Controversial rapper Ice-T has made a distribution deal with Priority Records for his “Home Invasion” album, according to sources close to the negotiations.
While several companies made 11th-hour bids for the rights of the rapper’s recently completed album, as well as for the services of the artist, Ice-T opted to enter into a straight, one-album distribution deal with the L.A.-based label, according to sources.
Ice-T was released from his Warner Bros. contract last week (Daily Variety, Jan. 28), with the label citing “creative differences” as the reason. The artist was free to record for other labels.
Many described Warner Bros. Records’ release of Ice-T as inevitable following last summer’s furor over the “Cop Killer” song from his “Body Count” rock album, and the reaction to the recording at the Time Warner shareholders meeting in Beverly Hills last July.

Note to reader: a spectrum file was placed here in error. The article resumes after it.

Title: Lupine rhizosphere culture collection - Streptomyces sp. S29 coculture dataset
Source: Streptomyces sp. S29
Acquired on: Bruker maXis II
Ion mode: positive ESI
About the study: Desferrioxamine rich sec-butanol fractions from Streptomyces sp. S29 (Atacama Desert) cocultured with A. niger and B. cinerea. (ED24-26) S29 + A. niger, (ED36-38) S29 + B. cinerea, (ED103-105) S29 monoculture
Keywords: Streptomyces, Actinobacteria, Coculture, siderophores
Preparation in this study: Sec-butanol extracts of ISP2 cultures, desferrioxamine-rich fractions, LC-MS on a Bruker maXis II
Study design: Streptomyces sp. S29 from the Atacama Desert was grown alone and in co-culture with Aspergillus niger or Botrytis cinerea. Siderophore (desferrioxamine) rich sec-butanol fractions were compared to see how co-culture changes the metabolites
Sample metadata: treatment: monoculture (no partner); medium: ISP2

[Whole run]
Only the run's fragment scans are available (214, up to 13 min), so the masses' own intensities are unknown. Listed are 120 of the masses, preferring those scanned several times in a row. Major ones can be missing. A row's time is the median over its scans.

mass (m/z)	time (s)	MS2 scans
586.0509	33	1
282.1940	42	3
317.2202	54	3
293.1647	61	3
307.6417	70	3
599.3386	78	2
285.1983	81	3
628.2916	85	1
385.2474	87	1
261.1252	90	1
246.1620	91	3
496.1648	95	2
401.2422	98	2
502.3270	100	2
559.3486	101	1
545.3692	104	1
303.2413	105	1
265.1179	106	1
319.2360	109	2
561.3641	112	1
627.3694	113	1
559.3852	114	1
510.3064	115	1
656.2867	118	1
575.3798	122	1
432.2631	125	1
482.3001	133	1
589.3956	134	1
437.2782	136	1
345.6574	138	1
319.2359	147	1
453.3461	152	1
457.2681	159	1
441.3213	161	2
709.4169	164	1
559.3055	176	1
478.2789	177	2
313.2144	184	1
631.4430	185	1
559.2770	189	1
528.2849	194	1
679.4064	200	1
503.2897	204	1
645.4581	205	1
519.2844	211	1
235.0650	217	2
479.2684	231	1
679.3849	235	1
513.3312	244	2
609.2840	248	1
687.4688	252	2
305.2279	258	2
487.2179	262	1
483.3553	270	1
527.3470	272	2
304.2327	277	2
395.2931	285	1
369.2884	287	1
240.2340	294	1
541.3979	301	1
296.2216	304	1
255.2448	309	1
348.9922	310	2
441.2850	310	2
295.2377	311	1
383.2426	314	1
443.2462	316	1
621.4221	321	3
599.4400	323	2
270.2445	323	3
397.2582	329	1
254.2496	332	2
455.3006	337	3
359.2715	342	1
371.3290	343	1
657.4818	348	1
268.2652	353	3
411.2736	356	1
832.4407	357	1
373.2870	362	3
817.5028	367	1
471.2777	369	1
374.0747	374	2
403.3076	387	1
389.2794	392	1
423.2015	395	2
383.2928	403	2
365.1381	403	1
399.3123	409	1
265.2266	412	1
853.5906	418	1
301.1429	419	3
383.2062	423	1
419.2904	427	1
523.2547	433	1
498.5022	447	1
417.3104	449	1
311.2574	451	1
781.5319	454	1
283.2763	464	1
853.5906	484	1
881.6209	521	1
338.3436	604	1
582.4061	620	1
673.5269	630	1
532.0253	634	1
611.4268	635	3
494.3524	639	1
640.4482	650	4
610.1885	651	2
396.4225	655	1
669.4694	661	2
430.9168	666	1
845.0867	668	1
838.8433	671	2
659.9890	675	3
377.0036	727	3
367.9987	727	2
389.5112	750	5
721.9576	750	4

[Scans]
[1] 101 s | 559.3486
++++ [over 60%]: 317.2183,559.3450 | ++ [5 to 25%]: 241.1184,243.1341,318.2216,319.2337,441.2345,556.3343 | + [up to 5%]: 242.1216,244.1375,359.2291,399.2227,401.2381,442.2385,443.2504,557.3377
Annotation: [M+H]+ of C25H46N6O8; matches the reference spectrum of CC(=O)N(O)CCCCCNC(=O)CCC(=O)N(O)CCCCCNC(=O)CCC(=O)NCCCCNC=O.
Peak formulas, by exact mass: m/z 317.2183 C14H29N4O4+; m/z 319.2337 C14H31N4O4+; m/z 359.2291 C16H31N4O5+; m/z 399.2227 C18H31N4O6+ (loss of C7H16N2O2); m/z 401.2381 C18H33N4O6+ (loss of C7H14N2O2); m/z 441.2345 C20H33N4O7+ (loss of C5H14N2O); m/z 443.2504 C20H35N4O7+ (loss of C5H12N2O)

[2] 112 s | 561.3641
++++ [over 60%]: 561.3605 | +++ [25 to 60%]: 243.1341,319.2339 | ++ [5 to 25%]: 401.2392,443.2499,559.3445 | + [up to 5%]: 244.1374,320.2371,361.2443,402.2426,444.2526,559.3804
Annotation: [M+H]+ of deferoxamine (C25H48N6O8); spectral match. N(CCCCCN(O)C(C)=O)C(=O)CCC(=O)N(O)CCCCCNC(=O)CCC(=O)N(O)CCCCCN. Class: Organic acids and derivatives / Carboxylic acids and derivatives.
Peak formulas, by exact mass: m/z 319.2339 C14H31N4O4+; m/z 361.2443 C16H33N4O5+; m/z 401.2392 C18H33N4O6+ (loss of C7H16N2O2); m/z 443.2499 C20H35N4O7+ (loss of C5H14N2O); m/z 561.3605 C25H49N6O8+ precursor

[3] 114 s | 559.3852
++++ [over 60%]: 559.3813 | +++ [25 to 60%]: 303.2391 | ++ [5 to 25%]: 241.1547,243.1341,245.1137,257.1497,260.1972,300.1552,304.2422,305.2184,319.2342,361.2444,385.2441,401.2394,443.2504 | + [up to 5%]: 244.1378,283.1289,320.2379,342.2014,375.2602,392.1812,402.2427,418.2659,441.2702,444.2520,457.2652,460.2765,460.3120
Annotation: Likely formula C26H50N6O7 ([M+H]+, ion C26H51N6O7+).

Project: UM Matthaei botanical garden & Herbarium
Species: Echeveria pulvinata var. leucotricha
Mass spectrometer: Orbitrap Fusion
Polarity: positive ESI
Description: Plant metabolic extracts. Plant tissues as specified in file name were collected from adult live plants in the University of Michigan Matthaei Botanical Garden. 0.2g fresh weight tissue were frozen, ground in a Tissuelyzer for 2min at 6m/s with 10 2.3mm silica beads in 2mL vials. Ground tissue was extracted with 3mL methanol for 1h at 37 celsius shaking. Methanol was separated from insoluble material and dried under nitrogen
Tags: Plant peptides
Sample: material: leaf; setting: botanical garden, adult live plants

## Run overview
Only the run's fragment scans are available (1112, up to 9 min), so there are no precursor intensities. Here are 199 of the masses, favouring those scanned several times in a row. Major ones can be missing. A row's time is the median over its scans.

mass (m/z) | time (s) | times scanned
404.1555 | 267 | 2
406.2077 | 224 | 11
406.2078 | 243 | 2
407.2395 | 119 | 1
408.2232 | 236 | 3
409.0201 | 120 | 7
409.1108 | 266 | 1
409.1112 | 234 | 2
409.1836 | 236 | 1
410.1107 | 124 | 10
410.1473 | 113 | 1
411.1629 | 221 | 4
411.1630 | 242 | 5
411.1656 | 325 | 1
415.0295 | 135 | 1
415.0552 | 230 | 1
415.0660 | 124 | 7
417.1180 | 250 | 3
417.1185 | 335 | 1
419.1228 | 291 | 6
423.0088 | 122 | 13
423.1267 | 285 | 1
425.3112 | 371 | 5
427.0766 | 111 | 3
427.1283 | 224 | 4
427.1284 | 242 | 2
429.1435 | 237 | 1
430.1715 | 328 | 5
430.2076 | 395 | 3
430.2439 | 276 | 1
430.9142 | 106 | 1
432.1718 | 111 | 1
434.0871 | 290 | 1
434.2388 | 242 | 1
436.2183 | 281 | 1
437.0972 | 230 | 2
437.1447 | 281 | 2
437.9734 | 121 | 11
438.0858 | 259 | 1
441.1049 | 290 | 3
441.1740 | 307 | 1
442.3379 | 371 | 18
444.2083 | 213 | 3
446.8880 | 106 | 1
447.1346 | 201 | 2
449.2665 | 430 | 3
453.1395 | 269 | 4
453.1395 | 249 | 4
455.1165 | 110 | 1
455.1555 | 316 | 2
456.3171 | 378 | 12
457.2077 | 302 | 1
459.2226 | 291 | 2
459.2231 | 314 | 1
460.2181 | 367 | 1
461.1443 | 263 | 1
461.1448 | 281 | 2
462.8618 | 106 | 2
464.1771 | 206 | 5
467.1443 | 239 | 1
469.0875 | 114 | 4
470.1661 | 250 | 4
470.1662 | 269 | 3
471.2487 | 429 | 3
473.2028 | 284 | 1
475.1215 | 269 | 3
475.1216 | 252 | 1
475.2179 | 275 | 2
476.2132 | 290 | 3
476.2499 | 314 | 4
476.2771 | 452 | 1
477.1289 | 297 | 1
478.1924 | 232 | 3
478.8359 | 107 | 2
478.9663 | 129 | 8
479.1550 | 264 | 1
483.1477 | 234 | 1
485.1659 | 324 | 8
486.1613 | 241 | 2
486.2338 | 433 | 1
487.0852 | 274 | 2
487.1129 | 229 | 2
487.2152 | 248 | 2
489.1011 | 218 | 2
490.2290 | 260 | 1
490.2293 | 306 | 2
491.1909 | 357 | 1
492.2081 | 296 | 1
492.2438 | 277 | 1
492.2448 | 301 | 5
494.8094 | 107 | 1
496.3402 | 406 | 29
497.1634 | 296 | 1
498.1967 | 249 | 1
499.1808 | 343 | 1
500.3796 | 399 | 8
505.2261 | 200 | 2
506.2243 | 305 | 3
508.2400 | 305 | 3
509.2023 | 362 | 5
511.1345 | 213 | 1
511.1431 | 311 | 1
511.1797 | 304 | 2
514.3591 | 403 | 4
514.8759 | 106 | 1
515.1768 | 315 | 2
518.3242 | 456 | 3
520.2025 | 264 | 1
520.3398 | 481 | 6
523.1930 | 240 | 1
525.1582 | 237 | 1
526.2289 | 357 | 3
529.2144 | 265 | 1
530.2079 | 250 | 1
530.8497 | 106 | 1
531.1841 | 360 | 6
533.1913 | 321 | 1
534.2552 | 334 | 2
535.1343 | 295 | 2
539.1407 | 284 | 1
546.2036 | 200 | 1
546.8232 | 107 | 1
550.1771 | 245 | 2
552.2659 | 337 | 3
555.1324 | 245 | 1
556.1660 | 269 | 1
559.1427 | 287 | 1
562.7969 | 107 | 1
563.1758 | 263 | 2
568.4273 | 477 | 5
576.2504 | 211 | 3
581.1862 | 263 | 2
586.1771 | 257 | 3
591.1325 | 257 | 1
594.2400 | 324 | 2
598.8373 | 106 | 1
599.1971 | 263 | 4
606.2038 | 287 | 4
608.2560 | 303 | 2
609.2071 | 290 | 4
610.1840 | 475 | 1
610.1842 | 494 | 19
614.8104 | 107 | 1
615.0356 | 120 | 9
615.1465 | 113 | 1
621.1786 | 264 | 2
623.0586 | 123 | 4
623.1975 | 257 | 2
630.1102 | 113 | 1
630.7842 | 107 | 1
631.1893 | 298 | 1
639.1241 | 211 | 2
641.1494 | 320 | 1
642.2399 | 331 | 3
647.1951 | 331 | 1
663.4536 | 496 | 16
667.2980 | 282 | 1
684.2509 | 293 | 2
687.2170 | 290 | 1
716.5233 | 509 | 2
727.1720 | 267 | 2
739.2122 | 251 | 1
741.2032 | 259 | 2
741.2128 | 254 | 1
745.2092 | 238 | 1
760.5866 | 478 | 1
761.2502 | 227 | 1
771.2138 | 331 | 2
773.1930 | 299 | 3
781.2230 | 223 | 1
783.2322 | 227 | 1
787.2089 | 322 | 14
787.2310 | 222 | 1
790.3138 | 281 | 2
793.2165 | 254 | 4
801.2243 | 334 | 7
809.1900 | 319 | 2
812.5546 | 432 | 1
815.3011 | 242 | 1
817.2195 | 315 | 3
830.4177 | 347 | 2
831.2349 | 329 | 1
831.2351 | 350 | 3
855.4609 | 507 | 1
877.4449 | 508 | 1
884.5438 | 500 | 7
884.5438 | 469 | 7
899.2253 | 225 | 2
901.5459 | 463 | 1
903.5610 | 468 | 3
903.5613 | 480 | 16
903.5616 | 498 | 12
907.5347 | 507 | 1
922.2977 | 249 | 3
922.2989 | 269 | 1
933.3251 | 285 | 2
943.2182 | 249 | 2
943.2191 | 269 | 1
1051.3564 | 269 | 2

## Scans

Priority has long been rumored as the front-runner to land Ice-T, as the label is home to several successful rap acts, including Ice Cube and Dr. Dre.
While industry observers had expected major labels to avoid the controversial artist, forcing him to turn to independent labels, sources said several major labels joined the bidding war.
However, those sources said Time Warner-distributed labels were prohibited by the parent company from bidding.
TW-affiliated Def American Records’ Rick Rubin and Giant Records head Irving Azoff reportedly both were interested in Ice-T, but were precluded from bidding.
Reps for Ice-T declined to comment. Priority prez Bryan Turner would not comment. A label spokesperson confirmed there have been discussions but that “nothing has been finalized.”